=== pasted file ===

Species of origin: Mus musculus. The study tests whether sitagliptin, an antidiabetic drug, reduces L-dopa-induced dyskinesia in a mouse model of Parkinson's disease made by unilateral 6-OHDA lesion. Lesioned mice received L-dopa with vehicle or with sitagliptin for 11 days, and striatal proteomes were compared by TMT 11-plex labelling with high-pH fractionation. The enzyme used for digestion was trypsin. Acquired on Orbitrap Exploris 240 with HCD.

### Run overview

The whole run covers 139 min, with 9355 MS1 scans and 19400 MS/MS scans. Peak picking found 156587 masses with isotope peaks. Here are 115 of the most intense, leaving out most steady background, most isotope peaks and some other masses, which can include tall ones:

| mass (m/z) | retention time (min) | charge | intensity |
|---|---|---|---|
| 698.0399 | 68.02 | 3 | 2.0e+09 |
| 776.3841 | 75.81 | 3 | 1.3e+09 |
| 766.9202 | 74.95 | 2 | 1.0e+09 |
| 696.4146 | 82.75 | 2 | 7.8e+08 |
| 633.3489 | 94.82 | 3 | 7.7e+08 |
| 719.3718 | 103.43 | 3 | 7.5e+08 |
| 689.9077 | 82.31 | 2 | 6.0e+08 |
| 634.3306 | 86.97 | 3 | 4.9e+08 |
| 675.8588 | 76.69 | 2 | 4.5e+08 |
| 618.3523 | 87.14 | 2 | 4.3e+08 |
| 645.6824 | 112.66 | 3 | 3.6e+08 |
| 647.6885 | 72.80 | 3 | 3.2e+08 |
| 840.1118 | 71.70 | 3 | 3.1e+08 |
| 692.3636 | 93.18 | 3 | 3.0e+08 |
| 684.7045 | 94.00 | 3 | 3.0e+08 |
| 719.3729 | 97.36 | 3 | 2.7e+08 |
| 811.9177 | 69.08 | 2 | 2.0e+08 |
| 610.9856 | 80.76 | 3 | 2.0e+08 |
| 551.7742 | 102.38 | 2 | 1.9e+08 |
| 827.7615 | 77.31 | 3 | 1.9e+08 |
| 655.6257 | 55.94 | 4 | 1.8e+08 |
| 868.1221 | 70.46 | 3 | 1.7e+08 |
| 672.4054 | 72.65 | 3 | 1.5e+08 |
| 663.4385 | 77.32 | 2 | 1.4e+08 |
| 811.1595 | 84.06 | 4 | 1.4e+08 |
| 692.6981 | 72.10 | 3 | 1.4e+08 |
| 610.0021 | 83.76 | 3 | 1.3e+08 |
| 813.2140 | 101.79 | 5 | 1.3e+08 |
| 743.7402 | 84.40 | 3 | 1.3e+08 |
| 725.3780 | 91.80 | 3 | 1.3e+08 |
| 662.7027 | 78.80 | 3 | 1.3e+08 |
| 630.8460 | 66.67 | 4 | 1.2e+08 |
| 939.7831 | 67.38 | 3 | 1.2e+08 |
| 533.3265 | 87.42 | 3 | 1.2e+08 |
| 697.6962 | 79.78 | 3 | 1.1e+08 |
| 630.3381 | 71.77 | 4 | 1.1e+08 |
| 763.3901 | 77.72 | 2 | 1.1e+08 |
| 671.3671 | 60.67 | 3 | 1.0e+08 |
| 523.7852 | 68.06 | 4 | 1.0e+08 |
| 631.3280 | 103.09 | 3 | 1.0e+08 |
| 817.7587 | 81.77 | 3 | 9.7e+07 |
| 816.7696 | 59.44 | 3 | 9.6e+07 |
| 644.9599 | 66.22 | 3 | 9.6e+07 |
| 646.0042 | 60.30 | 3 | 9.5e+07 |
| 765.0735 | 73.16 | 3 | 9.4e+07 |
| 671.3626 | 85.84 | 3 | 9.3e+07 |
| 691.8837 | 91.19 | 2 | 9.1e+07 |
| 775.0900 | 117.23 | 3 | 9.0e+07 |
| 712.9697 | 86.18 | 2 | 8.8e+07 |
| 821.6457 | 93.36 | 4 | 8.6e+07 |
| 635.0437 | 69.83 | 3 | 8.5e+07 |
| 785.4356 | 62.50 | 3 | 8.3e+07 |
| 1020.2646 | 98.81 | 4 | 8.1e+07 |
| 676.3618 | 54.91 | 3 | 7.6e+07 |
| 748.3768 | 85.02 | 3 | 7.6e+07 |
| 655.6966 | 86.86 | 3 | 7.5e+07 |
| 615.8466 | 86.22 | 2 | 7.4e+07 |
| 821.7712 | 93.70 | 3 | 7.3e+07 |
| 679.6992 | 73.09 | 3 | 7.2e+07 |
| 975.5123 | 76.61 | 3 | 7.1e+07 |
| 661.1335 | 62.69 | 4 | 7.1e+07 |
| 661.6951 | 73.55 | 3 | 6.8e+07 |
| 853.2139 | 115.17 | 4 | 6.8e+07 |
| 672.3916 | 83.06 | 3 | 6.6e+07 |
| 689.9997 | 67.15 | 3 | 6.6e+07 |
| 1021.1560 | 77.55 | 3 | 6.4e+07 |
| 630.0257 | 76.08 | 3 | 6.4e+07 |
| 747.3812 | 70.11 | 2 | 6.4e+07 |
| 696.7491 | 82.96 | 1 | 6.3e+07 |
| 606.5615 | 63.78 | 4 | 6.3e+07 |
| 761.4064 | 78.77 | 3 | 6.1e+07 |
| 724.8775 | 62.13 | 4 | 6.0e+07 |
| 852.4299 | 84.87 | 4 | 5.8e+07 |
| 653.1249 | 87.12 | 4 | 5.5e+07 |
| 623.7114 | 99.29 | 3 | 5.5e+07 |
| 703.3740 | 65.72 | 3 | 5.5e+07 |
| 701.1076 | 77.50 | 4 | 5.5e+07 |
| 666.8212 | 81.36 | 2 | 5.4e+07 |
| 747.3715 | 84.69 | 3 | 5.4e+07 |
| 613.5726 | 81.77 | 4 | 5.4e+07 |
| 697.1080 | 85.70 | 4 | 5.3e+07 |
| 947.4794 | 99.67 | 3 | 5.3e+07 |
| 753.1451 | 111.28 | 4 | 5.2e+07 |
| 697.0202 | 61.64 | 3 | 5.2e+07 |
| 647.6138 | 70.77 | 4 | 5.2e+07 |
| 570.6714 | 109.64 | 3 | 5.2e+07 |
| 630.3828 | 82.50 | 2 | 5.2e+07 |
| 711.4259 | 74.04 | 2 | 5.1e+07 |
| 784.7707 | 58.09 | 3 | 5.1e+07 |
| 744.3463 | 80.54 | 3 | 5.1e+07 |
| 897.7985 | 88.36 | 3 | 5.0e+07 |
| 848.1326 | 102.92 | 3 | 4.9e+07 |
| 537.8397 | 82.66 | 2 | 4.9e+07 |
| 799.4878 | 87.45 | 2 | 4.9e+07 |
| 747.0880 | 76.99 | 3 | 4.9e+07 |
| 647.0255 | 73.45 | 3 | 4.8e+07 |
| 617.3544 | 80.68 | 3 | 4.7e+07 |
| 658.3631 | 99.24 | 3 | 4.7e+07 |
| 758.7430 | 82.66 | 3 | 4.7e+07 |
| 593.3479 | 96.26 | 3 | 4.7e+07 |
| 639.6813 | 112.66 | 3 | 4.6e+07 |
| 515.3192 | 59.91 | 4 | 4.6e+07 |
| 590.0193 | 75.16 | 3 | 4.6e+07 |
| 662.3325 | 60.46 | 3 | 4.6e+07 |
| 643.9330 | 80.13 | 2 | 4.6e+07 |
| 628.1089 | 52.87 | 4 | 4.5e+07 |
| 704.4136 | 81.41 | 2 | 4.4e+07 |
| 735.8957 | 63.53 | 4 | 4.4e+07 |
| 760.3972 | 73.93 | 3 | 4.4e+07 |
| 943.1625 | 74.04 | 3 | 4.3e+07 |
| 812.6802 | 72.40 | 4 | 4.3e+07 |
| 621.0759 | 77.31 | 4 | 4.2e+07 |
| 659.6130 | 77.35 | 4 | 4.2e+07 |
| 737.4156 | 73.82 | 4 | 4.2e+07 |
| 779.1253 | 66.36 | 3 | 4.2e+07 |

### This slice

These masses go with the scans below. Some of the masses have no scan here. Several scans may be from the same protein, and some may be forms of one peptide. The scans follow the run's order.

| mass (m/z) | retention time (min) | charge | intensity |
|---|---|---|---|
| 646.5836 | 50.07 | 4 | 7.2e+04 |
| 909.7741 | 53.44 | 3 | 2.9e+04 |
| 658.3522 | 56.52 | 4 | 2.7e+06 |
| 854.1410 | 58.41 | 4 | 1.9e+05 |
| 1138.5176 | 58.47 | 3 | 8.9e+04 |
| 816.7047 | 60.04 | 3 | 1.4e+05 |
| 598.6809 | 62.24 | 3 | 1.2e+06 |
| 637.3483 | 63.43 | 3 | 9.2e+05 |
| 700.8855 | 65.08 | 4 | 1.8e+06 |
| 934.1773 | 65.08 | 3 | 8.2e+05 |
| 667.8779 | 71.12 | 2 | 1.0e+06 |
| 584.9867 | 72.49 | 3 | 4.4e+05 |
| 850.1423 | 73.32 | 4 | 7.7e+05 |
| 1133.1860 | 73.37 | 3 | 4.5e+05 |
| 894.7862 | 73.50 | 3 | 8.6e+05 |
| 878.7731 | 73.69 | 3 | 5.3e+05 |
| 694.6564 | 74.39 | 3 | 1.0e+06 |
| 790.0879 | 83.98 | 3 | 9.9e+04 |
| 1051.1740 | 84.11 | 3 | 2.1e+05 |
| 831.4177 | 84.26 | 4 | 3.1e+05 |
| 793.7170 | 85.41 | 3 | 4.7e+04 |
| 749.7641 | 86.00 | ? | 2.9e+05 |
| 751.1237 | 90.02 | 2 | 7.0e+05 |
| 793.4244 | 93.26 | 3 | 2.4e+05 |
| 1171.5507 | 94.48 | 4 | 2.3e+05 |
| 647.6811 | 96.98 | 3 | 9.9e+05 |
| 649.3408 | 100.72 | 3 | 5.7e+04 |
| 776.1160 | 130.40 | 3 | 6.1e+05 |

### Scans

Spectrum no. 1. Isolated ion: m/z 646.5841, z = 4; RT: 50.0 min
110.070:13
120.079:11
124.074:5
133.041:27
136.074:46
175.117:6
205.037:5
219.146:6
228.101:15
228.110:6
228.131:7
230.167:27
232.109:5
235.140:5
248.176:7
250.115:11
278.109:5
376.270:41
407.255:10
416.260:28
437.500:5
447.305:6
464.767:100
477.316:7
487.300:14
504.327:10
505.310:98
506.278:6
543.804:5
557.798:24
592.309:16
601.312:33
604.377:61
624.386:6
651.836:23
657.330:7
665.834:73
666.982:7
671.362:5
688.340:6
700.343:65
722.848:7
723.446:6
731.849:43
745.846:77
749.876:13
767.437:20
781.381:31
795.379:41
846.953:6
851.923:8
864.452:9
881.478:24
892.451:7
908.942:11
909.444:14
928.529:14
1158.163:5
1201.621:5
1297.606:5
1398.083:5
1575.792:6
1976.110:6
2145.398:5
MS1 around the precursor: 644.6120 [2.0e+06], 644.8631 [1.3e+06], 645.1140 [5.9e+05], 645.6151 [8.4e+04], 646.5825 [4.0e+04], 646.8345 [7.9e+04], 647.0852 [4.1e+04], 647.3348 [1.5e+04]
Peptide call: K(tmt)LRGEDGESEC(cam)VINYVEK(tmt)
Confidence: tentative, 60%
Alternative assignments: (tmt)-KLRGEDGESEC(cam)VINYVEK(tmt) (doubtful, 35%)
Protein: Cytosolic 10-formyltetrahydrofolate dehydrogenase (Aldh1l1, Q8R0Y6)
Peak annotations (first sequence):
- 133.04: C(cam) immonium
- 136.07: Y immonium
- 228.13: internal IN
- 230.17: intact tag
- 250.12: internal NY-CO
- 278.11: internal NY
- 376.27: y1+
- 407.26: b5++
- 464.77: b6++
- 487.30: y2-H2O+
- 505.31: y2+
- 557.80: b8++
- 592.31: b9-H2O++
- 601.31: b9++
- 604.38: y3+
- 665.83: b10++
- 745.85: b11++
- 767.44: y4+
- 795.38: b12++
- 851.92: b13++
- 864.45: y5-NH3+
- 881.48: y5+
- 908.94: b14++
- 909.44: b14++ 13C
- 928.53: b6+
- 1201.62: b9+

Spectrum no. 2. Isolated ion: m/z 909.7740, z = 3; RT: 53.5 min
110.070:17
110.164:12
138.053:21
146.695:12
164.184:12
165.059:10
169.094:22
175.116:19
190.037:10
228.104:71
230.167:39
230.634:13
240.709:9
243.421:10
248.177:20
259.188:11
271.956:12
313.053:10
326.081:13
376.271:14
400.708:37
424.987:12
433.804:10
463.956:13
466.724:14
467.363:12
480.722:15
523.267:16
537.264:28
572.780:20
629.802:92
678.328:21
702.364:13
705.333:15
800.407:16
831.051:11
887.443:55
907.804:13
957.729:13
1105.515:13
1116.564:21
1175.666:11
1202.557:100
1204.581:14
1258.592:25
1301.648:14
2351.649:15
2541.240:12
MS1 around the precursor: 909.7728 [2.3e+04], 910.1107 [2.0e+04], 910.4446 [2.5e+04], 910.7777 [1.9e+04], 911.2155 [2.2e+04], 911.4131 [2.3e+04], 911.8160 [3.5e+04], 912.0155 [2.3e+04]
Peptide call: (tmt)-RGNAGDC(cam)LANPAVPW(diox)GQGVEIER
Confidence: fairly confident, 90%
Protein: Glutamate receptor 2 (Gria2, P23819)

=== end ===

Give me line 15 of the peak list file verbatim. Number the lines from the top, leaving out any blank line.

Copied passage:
| 618.3523 | 87.14 | 2 | 4.3e+08 |